Need I say more?

12 ( +13 / -1 )

My Japanese spouse has no problems with sleeping as do I. She is asleep within a few minutes. Difference she sleeps on her back like most Japanese. I sleep on my side.

-2 ( +2 / -4 )

It's not "badly". It's "poorly".

4 ( +5 / -1 )

averages 7 hours, 22 minutes’ sleep per night

I might have been here too long as that sounds pretty decent. The average high schooler who has so much crammed into a day as though they're living on Pluto would probably love seven unbroken hours of sleep.

7 ( +7 / -0 )

piskian

poor darling. you have my sympathy.

I watched a Japanese girl youtube channel where she shows her evryday life and i can conclude that Japanese do sleep less but seemingly not very much affected by it that's why i conclude they are superhumans. She goes to sleep around 23\23.30 and wakes up at 5.30\6 then slowly prepares breakfast or sth unrelated to before work routine (why wont she sleep longer instead?!) after work she is still energetic enough to prepare dishes for dinner, dishwash, have a bath, read a book...maybe its sth wrong with me but i barely get up after 7 hours of sleep and i can barely stand up straight in the kitchen after work to prepare dinner...sigh.

0 ( +1 / -1 )

I usually sleep about six and a half hours. Going to bed later and reducing this isn't a problem, but getting up early makes me a zombie all day.

Most folk I know are either morning people or nighthawks. They wake up early but get sleepy in the late evening, or they hate getting up early but work happily into the small hours. Either way, respect the needs of your body whatever they are. You need it to last.

Too many Japanese apartments have thin walls and single glazing. Neighbour noise from those late night TV shows and traffic noise (central Kyoto must be the loudest place in Japan) are not easy to sleep through. Only a few people make it into the JT having carefully chosen something from their tool box and embedded it in a noisy neighbour, but many more of us have wanted to. Have some thought for your neighbours. Wear headphones. People need sleep.

1 ( +2 / -1 )

I think it is a lot of different things, but working culture is probably a big one.

A lot of Japanese people work long hours, and on top of that they have an hours commute to get home, so they don't get home until 9 or 10. And I can understand that they want a little bit of me-time after a 12 hour work day, but that means that they don't get to bed until midnight at earliest.

4 ( +4 / -0 )

Considering their long life expectancy maybe we should emulate them. I find that those that sleep only a few hours a day actually make up for it on the weekends. The women are very lazy and sleep anytime of the day.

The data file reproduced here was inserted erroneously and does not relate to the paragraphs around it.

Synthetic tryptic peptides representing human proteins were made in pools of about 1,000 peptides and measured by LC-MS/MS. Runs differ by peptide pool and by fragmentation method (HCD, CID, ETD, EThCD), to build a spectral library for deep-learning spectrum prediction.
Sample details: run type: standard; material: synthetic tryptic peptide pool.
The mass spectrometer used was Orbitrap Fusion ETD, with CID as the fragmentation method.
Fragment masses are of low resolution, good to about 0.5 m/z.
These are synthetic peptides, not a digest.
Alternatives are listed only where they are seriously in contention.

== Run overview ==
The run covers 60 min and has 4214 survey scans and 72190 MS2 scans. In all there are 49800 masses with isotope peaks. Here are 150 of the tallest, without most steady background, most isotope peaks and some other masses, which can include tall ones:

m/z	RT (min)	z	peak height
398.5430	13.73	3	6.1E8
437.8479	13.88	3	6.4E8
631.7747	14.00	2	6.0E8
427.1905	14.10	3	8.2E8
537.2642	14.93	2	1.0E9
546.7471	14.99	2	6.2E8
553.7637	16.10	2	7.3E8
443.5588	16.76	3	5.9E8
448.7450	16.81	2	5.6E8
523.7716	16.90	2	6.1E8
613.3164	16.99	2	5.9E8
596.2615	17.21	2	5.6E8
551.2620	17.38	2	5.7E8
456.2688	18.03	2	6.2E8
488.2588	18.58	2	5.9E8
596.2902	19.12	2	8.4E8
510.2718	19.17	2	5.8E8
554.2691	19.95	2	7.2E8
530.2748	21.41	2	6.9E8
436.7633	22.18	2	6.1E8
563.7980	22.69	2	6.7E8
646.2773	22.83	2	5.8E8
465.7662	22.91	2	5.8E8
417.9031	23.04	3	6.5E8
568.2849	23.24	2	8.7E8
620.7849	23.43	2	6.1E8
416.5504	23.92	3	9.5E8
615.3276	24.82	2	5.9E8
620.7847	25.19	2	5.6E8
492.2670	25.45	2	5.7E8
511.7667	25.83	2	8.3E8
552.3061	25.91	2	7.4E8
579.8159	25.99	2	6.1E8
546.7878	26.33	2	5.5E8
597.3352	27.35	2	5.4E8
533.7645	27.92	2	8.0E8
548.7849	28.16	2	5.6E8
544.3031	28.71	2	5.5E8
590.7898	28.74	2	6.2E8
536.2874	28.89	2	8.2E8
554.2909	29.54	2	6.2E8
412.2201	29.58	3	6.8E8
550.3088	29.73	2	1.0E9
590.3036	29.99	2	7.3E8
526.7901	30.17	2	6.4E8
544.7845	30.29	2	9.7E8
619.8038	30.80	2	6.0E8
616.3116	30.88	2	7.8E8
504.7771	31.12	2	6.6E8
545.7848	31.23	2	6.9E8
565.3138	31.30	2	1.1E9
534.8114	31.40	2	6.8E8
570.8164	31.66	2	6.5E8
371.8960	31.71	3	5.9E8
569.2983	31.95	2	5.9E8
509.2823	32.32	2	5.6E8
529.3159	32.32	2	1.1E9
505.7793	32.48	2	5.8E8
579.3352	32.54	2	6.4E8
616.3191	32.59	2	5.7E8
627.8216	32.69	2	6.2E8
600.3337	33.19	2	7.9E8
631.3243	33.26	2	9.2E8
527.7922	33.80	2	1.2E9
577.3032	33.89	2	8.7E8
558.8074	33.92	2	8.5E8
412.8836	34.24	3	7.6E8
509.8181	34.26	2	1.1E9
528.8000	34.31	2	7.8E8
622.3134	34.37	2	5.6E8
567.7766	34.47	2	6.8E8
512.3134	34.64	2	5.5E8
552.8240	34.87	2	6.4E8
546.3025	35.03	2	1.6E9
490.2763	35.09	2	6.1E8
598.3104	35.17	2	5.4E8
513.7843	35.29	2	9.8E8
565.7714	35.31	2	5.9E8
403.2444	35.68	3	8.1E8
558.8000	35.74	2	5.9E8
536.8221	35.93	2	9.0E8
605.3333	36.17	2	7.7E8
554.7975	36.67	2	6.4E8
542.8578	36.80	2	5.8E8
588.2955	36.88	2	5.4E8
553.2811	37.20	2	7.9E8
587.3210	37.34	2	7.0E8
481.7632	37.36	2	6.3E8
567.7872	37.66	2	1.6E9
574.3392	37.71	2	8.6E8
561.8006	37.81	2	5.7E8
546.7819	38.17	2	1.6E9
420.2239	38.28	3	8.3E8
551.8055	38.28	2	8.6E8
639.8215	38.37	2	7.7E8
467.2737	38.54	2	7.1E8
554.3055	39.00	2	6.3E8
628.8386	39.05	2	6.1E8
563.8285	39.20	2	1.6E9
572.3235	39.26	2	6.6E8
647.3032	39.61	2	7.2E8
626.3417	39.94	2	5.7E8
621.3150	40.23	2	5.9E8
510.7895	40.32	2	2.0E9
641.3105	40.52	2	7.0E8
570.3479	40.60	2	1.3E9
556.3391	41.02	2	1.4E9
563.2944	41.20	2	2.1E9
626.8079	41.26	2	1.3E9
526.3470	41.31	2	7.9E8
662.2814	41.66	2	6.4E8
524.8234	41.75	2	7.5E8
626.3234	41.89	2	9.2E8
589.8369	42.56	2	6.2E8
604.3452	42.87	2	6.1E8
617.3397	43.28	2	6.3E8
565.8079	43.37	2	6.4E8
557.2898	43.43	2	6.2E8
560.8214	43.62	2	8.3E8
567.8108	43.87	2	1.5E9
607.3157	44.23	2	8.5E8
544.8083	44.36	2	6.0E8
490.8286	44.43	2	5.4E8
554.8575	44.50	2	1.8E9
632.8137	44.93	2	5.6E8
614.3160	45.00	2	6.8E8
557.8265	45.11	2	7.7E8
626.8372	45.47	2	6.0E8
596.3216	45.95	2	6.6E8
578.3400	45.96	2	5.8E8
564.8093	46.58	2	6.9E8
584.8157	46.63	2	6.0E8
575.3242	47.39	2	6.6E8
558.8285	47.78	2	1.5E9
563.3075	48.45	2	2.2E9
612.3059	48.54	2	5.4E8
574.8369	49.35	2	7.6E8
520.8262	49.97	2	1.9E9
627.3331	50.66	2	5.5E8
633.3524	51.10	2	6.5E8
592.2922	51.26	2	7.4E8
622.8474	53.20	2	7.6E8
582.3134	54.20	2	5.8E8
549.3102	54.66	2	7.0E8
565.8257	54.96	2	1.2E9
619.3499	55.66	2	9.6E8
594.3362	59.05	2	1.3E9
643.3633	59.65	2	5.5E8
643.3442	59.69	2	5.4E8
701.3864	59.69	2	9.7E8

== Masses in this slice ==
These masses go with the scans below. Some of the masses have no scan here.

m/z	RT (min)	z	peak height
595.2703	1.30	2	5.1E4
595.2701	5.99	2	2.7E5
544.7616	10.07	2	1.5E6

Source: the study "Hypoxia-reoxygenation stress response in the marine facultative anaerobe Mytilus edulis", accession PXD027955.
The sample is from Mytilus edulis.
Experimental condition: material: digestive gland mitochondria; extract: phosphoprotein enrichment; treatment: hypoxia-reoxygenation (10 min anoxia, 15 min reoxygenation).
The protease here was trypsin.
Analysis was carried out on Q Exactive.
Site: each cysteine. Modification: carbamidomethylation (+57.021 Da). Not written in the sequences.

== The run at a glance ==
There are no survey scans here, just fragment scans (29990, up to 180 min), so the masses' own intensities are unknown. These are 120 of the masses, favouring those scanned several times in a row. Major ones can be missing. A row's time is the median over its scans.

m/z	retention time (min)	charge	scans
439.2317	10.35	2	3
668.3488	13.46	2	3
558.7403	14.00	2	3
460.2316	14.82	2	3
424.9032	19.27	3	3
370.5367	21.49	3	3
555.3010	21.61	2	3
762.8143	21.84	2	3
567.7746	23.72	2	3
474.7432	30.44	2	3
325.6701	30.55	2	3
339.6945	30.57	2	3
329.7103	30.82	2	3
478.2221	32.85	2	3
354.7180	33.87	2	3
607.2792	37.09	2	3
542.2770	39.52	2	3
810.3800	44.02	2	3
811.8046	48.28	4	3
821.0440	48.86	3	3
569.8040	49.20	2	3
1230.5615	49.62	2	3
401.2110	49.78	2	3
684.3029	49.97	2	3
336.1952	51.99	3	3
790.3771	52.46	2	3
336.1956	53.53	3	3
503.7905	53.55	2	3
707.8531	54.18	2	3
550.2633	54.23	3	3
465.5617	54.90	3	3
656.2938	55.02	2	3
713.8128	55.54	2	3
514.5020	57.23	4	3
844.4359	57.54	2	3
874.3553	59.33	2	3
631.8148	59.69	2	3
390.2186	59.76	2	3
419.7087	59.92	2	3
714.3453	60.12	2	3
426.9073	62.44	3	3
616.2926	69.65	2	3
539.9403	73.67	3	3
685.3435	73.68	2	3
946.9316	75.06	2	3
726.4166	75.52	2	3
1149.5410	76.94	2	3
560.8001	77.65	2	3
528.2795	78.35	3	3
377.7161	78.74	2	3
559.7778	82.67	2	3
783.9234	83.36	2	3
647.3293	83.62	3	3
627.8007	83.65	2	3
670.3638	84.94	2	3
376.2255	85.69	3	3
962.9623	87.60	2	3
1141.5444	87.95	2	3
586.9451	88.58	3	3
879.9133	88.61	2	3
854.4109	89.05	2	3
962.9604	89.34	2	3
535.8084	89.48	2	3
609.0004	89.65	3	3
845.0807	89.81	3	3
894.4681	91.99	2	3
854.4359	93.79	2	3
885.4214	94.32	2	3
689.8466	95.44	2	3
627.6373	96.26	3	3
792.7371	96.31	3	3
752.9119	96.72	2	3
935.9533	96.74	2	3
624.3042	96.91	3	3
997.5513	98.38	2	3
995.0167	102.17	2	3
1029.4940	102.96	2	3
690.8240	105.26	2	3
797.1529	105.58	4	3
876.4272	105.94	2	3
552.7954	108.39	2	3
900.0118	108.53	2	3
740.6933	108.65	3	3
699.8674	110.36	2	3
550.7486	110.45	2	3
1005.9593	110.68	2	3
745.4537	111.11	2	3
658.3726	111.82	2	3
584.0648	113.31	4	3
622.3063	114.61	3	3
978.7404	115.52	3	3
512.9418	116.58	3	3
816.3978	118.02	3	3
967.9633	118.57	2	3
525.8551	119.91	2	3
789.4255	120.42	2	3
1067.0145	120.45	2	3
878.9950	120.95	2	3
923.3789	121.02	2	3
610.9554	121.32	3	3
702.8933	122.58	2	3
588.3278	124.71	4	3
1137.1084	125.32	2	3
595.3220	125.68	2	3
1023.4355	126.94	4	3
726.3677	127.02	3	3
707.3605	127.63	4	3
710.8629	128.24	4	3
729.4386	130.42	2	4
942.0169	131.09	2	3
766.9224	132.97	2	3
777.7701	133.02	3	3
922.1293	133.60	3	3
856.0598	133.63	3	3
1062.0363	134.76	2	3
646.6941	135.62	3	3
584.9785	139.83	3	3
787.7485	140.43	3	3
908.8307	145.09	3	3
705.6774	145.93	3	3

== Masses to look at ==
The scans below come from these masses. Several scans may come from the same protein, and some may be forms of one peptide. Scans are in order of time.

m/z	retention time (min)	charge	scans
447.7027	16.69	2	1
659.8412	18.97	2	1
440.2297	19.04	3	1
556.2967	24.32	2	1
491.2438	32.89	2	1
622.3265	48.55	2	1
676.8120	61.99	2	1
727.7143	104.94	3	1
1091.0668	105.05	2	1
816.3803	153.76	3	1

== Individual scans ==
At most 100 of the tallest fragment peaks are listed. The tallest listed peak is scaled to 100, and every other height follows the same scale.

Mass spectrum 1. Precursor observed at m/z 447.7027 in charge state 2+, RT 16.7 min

-1 ( +2 / -3 )

"Sleeping badly" and low sleep hours are not the same thing. You can sleep 12 hours a night and still sleep badly as a result of insomnia, restless legs syndrome, narcolepsy or sleep apnea.

9 ( +9 / -0 )

I touch my pillow and that's it. Never had a problem sleeping anywhere.

-3 ( +0 / -3 )

From personal experience of being married to a Japanese person, living with their family,and living in numerous apartment buildings,I'd have to say that generally people stay up way too late, watching overly flashy and noisy T.V, illuminated by fluorescent lighting,drinking alcohol to unwind.

During the night, unnecessary bosozoku, ambulance,police and fire engine sirens

Then comes the daylight-saving free early sunrise with the obligatory P.A announcements and chime,if not preceded by the need to prepare breakfast and bento for the family in the early hours.

Need I say more?

You're right, and my wife and her parents are like you described. She asks sometimes why I don't stay up a little. I tell her, "the same reason you tell our kids to go to bed at 9 pm. They need their sleep and so do I." Actually, I'm in bed by around 10:30 at the latest, since I'm usually up by 5:30 to make breaky, get ready and head off to work by 7:00, while she's just waking up at 7. She's usually up at night having a few beers while I really don't drink much until the weekend, when even then, I don't drink all that much.

The human body needs rest and recharging. Simply put. Plus, I get my clothes ready for the next day and check my next day's "To do" list.

3 ( +3 / -0 )

This society's love for sleep deprivation is something I'll never understand. When I was looking for jobs back in the day, many companies would have a blurb on their website where a young employee describes "a day in the life", with a typical daily schedule showing when they wake up, leave for work, eat lunch, finish work, etc., and every single one of them was sleep-deprived, sometimes severely; they would proudly boast of going to bed around midnight or sometimes much later, and then waking up at 6 or 7 AM to start on the next day.

There was plenty of virtue-signaling ("at 9 PM I turn my computer on to do a quick e-mail check to get a head start on the next day") but the one that was the biggest turn-off was that not getting enough sleep basically went without saying. Not something that would make me want to join that company!

2 ( +2 / -0 )

If you don't have the luxury of getting the recommended number, i guess you can make it up by the quality of your sleep (up to a certain extent)

0 ( +0 / -0 )

Why do people wake up so early here.

When I got married and had kids that was one of the hardest.

Why do you need two hours to get ready for school and not even having a morning shower.

Everytime I go back to Ireland hardly any one wakes up before 8.

Sitting in the kitchen wondering where everyone is.

At least the dawn chorus is good

2 ( +2 / -0 )

"Sleeping badly" and low sleep hours are not the same thing. You can sleep 12 hours a night and still sleep badly as a result of insomnia, restless legs syndrome, narcolepsy or sleep apnea.

Very true.

0 ( +0 / -0 )

Login to leave a comment

Facebook users

Use your Facebook account to login or register with JapanToday. By doing so, you will also receive an email inviting you to receive our news alerts.

Facebook Connect

Login with your JapanToday account

User registration

Articles, Offers & Useful Resources

A mix of what's trending on our other sites